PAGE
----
Be sure to have a look at Sahotra Sarkar’s essay at The American Prospect. He describes the recent shift of emphasis on the ID side away from biology and towards physics instead. Sarkar writes:
Initially largely unnoticed by their critics, creationists began to co-opt the fine-tuning argument when, in their book Rare Earth (2000), paleontologist Peter T. Ward and astronomer Donald Brownlee emphasized that complex life is very uncommon in the universe. Though their claims were subsequently subjected to scathing criticism by David Darling in Life Everywhere (2001) as well as other astrobiologists, they were picked up by astronomer Guillermo Gonzales (who had been a consultant for Rare Earth) and Jay Richards from the Discovery Institute.
Together, Gonzales and Richards published The Privileged Planet in 2004, which has since become the sacred text of the new stealth creationism. According to Gonzales and Richards, conditions on Earth have been carefully optimized for scientific investigation in such a way that it is “a signal revealing a universe so skillfully created for life and discovery that it seems to whisper of an extraterrestrial intelligence immeasurably more vast, more ancient, and more magnificent than anything we’ve been willing to expect to imagine.” The evidence for creation, in other words, now comes from physics, not biology.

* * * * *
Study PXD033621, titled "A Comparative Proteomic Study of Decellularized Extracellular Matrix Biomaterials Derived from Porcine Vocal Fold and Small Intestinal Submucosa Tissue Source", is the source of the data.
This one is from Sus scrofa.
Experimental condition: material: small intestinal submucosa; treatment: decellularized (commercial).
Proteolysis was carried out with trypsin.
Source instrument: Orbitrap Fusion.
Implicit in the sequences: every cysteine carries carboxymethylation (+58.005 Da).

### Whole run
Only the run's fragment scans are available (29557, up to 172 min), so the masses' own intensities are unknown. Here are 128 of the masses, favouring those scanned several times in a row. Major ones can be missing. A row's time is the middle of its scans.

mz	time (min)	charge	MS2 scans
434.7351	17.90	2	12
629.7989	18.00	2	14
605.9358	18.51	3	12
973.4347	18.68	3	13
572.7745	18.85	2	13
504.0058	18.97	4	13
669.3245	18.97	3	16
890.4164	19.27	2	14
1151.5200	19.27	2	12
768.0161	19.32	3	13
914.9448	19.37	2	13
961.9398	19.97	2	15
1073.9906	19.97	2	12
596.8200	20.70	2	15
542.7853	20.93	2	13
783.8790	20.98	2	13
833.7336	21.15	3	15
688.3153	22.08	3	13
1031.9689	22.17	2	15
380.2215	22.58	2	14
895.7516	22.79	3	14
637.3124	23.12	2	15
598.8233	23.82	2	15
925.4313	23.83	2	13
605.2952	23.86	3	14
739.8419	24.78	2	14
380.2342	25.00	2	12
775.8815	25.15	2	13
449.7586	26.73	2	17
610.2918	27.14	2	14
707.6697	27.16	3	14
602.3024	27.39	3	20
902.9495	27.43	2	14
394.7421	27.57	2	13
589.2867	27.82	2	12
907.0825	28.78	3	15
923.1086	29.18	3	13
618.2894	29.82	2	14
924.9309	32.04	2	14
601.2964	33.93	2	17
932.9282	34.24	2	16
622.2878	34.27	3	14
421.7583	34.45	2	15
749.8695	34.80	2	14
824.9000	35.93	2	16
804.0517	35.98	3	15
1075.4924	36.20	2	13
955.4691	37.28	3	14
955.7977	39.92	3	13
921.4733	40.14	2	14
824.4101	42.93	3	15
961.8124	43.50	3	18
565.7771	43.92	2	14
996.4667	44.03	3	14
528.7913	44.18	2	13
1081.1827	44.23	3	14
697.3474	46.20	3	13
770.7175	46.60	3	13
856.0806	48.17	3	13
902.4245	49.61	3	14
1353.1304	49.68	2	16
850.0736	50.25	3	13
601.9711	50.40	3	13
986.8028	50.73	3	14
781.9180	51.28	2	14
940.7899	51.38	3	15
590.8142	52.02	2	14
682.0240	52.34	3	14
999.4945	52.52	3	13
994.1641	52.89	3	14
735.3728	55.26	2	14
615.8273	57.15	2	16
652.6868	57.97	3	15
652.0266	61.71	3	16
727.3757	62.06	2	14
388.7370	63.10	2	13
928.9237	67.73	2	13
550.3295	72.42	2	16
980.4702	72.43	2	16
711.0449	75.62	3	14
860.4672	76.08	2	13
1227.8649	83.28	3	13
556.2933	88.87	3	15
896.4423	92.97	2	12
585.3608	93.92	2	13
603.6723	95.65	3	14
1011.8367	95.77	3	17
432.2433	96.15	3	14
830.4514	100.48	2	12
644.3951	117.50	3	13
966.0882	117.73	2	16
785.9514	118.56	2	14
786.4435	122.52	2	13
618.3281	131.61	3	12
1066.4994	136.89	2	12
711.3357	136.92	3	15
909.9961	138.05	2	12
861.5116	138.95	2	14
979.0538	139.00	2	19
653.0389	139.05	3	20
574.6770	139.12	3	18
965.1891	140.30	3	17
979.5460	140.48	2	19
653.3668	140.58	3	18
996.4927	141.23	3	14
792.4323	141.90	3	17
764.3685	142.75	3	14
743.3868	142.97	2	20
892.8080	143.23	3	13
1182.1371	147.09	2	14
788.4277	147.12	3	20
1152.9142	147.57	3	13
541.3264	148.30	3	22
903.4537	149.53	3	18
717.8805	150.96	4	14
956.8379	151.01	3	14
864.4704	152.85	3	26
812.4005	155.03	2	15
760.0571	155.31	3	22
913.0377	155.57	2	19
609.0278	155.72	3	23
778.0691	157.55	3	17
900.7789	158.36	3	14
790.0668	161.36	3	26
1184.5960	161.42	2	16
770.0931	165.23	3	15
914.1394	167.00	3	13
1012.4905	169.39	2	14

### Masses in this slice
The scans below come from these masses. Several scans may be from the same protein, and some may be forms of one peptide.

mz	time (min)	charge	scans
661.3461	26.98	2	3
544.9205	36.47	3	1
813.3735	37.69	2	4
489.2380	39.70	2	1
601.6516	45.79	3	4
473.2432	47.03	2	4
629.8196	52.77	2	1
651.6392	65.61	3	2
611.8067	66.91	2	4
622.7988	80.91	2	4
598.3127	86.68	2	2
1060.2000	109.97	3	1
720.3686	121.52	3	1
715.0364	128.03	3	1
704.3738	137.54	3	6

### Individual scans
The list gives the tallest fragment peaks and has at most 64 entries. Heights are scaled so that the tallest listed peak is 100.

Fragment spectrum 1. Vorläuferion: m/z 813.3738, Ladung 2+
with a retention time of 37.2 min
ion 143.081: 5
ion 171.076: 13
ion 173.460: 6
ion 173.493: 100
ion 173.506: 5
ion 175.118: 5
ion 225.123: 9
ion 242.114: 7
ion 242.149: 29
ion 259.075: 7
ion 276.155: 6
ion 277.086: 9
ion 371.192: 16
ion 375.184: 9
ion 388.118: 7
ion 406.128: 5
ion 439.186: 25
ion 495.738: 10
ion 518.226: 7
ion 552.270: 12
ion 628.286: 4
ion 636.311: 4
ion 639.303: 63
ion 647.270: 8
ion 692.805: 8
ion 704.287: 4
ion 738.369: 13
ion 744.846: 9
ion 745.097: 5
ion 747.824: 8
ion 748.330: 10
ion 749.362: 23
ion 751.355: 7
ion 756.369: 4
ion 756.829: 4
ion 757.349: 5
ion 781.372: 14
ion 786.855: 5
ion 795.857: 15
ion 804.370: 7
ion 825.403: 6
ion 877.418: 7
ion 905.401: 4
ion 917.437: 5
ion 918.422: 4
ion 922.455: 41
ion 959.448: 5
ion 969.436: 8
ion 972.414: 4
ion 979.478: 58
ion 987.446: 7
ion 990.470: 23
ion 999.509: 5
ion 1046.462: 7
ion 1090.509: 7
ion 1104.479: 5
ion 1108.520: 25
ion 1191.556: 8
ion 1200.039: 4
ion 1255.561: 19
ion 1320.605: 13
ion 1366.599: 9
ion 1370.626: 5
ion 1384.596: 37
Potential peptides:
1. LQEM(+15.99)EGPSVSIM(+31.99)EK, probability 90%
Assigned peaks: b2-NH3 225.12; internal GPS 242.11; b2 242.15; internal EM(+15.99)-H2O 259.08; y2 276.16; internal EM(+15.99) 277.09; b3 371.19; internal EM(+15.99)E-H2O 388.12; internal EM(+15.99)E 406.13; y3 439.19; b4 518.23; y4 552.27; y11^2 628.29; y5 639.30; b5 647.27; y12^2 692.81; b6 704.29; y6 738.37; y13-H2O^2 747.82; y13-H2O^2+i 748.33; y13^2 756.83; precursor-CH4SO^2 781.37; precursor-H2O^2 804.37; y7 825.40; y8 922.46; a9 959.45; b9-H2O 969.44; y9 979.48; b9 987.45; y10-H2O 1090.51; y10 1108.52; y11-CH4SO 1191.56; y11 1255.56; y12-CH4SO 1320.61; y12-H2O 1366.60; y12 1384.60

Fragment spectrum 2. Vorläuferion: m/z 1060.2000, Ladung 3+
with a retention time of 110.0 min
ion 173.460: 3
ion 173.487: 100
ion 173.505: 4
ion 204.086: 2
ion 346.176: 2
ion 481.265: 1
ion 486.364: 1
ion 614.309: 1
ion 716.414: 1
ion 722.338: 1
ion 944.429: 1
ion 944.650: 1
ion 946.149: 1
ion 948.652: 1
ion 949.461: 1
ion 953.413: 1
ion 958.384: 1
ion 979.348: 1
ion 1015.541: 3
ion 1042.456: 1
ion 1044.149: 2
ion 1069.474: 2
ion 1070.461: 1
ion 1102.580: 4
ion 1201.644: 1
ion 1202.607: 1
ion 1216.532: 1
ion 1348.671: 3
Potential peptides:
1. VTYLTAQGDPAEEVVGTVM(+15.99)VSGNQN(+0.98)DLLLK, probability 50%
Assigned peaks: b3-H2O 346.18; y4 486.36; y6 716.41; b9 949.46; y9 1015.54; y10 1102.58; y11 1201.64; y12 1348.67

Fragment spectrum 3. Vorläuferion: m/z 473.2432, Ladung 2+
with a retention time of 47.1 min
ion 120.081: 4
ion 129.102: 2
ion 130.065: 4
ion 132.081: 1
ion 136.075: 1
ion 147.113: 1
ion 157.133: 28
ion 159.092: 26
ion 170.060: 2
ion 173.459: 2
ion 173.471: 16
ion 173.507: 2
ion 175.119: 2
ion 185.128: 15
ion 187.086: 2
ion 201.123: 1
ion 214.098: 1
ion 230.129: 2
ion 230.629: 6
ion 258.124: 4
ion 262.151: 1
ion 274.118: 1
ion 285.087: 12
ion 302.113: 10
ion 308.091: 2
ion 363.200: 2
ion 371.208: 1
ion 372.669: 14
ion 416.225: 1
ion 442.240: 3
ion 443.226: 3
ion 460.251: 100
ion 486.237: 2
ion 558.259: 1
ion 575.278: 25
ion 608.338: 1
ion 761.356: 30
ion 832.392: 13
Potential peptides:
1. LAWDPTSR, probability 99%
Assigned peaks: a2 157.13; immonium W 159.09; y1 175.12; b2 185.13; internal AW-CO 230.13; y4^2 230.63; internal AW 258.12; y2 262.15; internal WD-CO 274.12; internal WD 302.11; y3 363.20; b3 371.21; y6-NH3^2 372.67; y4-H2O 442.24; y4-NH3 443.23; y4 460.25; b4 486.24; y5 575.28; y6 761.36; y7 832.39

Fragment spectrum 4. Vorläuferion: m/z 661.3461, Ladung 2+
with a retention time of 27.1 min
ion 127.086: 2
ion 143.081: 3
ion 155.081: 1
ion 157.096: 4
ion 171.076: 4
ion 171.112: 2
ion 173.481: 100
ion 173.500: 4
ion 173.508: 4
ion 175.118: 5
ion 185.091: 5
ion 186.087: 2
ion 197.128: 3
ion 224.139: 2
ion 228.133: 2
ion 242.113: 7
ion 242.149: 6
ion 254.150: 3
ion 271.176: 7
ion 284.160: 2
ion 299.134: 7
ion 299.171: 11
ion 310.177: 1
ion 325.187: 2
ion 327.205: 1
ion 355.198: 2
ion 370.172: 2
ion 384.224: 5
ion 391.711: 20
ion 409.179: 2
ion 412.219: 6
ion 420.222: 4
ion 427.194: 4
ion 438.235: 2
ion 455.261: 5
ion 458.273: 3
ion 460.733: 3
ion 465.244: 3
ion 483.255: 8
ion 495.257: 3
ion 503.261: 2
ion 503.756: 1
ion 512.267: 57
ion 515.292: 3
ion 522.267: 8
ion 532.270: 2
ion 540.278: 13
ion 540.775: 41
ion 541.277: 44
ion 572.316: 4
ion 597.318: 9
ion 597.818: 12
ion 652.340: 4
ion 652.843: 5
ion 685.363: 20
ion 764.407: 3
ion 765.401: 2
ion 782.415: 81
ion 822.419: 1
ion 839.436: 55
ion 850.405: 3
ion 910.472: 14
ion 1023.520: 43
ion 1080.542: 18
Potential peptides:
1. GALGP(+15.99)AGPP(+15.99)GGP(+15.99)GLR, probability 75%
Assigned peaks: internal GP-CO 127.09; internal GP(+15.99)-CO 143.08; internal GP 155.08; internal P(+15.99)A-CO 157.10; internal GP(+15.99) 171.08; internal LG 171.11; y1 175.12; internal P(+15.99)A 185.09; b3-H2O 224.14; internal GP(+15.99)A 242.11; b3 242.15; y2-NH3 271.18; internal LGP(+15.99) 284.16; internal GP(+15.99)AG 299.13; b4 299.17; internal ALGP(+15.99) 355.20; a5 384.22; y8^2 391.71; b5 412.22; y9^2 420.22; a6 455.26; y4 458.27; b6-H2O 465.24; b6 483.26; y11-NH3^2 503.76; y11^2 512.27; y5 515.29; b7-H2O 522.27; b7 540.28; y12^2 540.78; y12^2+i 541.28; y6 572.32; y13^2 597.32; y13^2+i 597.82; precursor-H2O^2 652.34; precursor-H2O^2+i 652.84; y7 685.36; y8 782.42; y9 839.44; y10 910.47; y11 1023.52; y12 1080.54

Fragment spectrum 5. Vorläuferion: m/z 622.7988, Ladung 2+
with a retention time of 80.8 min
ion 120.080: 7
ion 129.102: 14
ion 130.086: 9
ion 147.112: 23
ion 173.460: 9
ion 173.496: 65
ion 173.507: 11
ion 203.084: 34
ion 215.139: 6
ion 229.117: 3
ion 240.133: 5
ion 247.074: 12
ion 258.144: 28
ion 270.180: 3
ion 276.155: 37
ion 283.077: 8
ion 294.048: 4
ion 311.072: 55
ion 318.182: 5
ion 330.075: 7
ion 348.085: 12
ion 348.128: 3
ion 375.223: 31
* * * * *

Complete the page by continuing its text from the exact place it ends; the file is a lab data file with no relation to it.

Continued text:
A while back I did a post in which I described the “fine-tuning” argument as design’s last stand. It represents the last desperate hope of the design argument. In Paley’s day virtually everything in the natural world served as evidence of design. More recently, design proponents gaze at the back-side of E. coli to find evidence of God’s glory. Now they have retreated all the way to the basic constants of the universe.
It’s a very weak argument. Proponents of biological ID could argue that we know so much about the basic principles of biology that we are entitled to point to unexplained phenomena as evidence of design. In physics, by contrast, we know virtually nothng about how universes get created. If you change certain constants of the universe in isolation then life as we know it is not possible. So what? Do the values of fundamental constants get set independently from one another in the moments after the Big Bang? Is ours the only universe there is? Could other sorts of life develop under different values of the fundamental constants? We don’t know the answers to any of these questions.
The fine-tuning argument is so blatantly an argument from ignorance that it is a wonder so many otherwise intelligent people thinks it proves anything. It is barely an argument at all. In reality it is little more than bald assertion.